He also defends arguments against the existence and operation of the Trinity. These questions get more into theology and apologetics working together. He also answers questions about Muslim philosophy. With his sharp mind, Dr. Craig corrects mistakes and logical fallacies of those who question him.
Dr. Craig gives helpful bibliographies at the end of each section. These reference his arguments in writing and also other arguments presented against his reasoning. The references he gives help Christians become great defenders of the faith like him.
Part 3: Creation
In this third part, Dr. Craig takes on questions about creation from God creating the world out of nothing to questions about what Stephen Hawking suggests. I am amazed at how he can take on such academic questions with ease.
He is not afraid to call out mistakes and logic, false premises, and wrongheaded approaches. Dr. Craig deals with simple and complex questions. He has no trouble defending the faith on many levels. He shows familiarity with philosophy, logic, and science, to name a few.
Dr. Craig deals with concepts of space and time along with God and creation. The thought process about space and time is thoroughly intriguing. I could think on these questions and answers for a long time, no pun intended.
The questions about God and time were very interesting. Because God is outside of creation, including space and time, philosophers and theologians try to understand what it means for God to be outside of time, and yet work within the confines of space and time. I enjoyed the discussion and answers Dr. Craig gave when there were questions about time.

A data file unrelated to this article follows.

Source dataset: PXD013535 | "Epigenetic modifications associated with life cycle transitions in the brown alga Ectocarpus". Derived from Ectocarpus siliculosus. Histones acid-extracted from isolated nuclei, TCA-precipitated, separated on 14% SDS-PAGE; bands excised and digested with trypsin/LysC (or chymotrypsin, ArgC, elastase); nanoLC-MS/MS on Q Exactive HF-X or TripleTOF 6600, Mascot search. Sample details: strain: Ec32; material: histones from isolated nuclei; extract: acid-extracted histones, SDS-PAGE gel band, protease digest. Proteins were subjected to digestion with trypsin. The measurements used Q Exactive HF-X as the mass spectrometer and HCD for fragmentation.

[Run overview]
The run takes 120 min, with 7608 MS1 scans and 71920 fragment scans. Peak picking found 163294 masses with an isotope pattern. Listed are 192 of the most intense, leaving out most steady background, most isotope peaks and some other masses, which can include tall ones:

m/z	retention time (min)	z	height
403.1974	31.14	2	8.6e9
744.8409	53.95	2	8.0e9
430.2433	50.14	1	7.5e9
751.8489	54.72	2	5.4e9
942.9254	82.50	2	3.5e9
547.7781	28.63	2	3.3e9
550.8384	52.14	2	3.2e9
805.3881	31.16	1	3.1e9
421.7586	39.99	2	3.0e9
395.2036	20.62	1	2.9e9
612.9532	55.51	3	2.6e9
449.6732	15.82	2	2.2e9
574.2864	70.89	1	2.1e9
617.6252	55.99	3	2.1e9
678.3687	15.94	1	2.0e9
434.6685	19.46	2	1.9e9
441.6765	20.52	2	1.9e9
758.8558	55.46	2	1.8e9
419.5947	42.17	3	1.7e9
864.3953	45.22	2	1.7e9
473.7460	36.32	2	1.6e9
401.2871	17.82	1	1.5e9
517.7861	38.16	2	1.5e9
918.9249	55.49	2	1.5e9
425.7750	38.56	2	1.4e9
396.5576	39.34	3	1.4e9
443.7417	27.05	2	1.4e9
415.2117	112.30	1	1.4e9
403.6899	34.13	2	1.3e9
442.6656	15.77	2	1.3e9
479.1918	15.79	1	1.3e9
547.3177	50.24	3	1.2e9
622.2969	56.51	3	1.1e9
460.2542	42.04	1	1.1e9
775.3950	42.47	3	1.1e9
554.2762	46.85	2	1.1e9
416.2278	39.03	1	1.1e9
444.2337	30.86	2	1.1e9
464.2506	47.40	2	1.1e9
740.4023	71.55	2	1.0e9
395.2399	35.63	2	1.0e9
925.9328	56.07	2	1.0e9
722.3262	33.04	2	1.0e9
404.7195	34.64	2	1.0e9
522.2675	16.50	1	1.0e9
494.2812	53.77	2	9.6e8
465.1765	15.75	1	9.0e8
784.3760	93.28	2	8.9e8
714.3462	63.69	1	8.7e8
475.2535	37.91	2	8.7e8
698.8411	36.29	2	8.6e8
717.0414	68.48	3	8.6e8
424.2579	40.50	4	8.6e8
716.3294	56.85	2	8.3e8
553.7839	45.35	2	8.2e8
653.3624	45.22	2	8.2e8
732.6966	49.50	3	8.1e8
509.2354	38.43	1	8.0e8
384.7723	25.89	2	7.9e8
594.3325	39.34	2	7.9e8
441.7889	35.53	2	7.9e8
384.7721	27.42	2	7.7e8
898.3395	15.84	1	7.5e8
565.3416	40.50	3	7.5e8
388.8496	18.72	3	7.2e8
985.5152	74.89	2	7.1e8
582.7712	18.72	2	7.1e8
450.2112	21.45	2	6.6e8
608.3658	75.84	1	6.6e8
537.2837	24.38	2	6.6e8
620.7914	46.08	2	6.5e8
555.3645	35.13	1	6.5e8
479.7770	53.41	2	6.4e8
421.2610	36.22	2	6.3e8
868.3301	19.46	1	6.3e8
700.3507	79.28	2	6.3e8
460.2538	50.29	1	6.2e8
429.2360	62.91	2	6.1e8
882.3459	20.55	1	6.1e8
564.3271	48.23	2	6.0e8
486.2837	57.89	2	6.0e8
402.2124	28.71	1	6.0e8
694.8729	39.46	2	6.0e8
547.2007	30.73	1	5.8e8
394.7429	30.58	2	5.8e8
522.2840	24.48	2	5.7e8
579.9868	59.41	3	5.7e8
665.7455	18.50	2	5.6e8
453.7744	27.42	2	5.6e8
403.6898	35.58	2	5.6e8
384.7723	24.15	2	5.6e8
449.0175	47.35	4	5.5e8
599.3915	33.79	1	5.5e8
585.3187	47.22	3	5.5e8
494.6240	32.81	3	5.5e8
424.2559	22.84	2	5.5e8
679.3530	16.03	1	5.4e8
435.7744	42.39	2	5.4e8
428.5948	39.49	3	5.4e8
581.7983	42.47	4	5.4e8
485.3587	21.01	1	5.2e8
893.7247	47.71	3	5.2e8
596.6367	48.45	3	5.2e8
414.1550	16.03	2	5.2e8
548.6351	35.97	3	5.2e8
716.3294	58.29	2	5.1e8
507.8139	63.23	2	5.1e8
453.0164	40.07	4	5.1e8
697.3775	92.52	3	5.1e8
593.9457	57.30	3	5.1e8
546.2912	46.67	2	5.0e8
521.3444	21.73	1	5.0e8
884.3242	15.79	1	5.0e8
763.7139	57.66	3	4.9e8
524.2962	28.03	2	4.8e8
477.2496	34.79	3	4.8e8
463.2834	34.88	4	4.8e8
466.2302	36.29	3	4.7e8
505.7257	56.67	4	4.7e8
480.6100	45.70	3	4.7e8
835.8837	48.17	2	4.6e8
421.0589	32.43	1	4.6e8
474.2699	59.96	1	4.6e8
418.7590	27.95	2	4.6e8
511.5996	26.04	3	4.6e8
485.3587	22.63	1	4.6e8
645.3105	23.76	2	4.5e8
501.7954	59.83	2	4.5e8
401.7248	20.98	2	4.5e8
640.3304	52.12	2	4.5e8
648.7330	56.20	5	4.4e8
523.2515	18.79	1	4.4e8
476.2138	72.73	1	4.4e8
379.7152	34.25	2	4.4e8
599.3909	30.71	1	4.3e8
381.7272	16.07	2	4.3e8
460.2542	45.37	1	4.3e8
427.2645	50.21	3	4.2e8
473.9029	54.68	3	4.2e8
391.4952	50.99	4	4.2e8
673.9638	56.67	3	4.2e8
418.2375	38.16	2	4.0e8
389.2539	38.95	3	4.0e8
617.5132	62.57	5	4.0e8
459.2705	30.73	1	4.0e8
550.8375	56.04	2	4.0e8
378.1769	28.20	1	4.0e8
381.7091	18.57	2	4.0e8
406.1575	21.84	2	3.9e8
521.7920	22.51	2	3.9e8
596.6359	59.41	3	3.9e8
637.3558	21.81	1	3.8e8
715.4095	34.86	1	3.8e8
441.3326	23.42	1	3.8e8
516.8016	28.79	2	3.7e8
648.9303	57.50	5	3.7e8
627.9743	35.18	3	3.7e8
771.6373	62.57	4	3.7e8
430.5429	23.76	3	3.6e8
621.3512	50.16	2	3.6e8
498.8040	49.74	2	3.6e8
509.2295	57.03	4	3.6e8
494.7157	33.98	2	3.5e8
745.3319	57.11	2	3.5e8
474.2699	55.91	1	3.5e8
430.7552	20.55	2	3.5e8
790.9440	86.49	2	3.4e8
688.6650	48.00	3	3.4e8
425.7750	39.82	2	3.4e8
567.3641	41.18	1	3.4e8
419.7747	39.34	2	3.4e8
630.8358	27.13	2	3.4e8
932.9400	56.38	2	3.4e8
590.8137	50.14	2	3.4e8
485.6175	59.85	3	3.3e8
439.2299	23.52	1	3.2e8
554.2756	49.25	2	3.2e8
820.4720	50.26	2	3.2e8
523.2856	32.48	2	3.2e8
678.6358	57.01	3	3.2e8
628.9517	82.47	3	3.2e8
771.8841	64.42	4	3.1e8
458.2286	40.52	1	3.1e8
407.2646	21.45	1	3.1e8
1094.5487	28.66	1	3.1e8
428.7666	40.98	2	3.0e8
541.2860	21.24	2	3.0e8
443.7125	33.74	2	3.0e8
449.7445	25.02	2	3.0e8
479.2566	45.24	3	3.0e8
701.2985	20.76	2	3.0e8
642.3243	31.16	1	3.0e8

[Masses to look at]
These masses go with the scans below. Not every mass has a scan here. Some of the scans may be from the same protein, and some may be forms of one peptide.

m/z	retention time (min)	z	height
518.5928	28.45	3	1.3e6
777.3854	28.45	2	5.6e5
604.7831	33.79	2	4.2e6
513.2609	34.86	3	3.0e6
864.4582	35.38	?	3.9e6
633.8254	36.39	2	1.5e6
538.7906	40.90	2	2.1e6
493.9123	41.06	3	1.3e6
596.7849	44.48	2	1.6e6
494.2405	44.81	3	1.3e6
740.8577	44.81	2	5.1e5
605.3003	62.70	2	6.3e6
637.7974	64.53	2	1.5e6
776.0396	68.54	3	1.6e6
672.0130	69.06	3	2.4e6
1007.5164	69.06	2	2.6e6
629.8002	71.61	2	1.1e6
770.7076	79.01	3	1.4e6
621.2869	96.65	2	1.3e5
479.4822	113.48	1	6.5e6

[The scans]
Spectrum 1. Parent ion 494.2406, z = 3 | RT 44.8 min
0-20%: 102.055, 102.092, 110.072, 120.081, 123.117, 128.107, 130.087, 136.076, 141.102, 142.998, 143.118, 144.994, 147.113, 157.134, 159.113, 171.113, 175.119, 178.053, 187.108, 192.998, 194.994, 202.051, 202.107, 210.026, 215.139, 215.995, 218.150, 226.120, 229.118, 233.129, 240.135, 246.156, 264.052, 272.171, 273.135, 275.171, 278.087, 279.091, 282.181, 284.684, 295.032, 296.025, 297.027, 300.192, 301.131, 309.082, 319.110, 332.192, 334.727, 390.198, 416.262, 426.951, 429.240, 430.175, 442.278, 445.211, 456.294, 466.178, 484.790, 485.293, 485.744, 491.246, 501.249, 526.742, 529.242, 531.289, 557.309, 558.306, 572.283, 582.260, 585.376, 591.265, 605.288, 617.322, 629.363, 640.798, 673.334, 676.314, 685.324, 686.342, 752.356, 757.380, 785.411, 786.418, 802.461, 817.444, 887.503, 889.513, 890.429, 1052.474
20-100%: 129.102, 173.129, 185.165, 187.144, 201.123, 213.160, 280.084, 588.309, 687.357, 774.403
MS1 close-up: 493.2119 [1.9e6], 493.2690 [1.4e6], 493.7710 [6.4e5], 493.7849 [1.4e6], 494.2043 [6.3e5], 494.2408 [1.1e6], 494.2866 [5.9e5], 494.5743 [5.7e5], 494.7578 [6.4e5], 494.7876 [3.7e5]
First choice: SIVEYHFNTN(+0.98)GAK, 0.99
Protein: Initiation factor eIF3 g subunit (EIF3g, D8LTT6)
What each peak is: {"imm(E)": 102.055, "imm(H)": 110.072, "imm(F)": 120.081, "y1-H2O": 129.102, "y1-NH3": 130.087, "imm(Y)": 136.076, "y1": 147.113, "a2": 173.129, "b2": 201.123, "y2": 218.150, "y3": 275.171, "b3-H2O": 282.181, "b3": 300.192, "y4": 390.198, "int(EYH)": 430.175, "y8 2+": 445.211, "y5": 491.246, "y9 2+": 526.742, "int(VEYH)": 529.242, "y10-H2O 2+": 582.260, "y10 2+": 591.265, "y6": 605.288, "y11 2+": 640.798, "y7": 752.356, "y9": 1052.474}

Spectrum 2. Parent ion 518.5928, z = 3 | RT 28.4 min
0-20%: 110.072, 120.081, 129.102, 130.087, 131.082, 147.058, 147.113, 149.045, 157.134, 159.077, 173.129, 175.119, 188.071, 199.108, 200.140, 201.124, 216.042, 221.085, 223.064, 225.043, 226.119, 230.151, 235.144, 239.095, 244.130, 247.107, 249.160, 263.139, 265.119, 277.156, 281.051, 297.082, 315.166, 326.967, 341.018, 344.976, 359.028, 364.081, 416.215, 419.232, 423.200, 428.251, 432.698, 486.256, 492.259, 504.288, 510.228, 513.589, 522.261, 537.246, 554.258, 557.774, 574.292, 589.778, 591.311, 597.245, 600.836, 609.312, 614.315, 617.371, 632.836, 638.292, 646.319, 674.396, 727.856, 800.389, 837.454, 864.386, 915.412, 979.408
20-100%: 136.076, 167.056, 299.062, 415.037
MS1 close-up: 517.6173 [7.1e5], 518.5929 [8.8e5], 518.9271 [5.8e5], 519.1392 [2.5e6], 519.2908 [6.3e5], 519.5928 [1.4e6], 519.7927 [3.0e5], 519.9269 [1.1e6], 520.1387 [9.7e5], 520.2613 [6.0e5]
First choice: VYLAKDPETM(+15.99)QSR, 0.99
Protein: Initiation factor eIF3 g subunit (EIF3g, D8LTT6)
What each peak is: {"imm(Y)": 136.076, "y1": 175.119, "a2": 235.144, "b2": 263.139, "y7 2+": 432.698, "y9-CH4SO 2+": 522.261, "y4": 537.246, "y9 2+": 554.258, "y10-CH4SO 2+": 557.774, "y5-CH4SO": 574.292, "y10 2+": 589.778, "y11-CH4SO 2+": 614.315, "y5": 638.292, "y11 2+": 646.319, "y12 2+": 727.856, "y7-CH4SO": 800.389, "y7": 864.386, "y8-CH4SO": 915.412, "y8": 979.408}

He also covers questions about atheism and the meaning of life. He is respectful of atheists and their beliefs. But he also applies his answers directly to atheism and its meaning and outlook.
Dr. Craig often points out that science and philosophy are two different disciplines. Scientists who believe in evolution (notice “belief” is a religious, not scientific word) cannot prove it as a law of nature or science. They have philosophical arguments for evolution, not scientific ones. This is bad science.
The book also deals with the afterlife and evil. I have learned a lot from observing how Dr. Craig deals with every question. One interesting and philosophical question he takes on is the question of if people who have never heard the gospel can be saved. This is a tough question because it is completely philosophical. No one knows how God will judge each person.
Probably the best answer for this is that God has given general revelation that opens the door for people who have never heard the name Jesus to still be saved. He specifically discusses CS Lewis’ universalism. It’s one of the most interesting discussions in the book.
Dr. Craig deals adeptly with atheists and former Christians who have problems with Christian theology and the Bible. He talks to people instead of their problems. He does not mistreat them or act like the philosophical issues they have are the only thing. He is very good at addressing the person with kindness and respect.
Dr. Craig adeptly deals with the sensitive issue of how the Israelites took over the Promised Land. The Canaanites did not have to die. They were just supposed to leave the land. He explains God’s command to the Israelites, and how they carried it out. He points out some key concepts that most people do not deal with.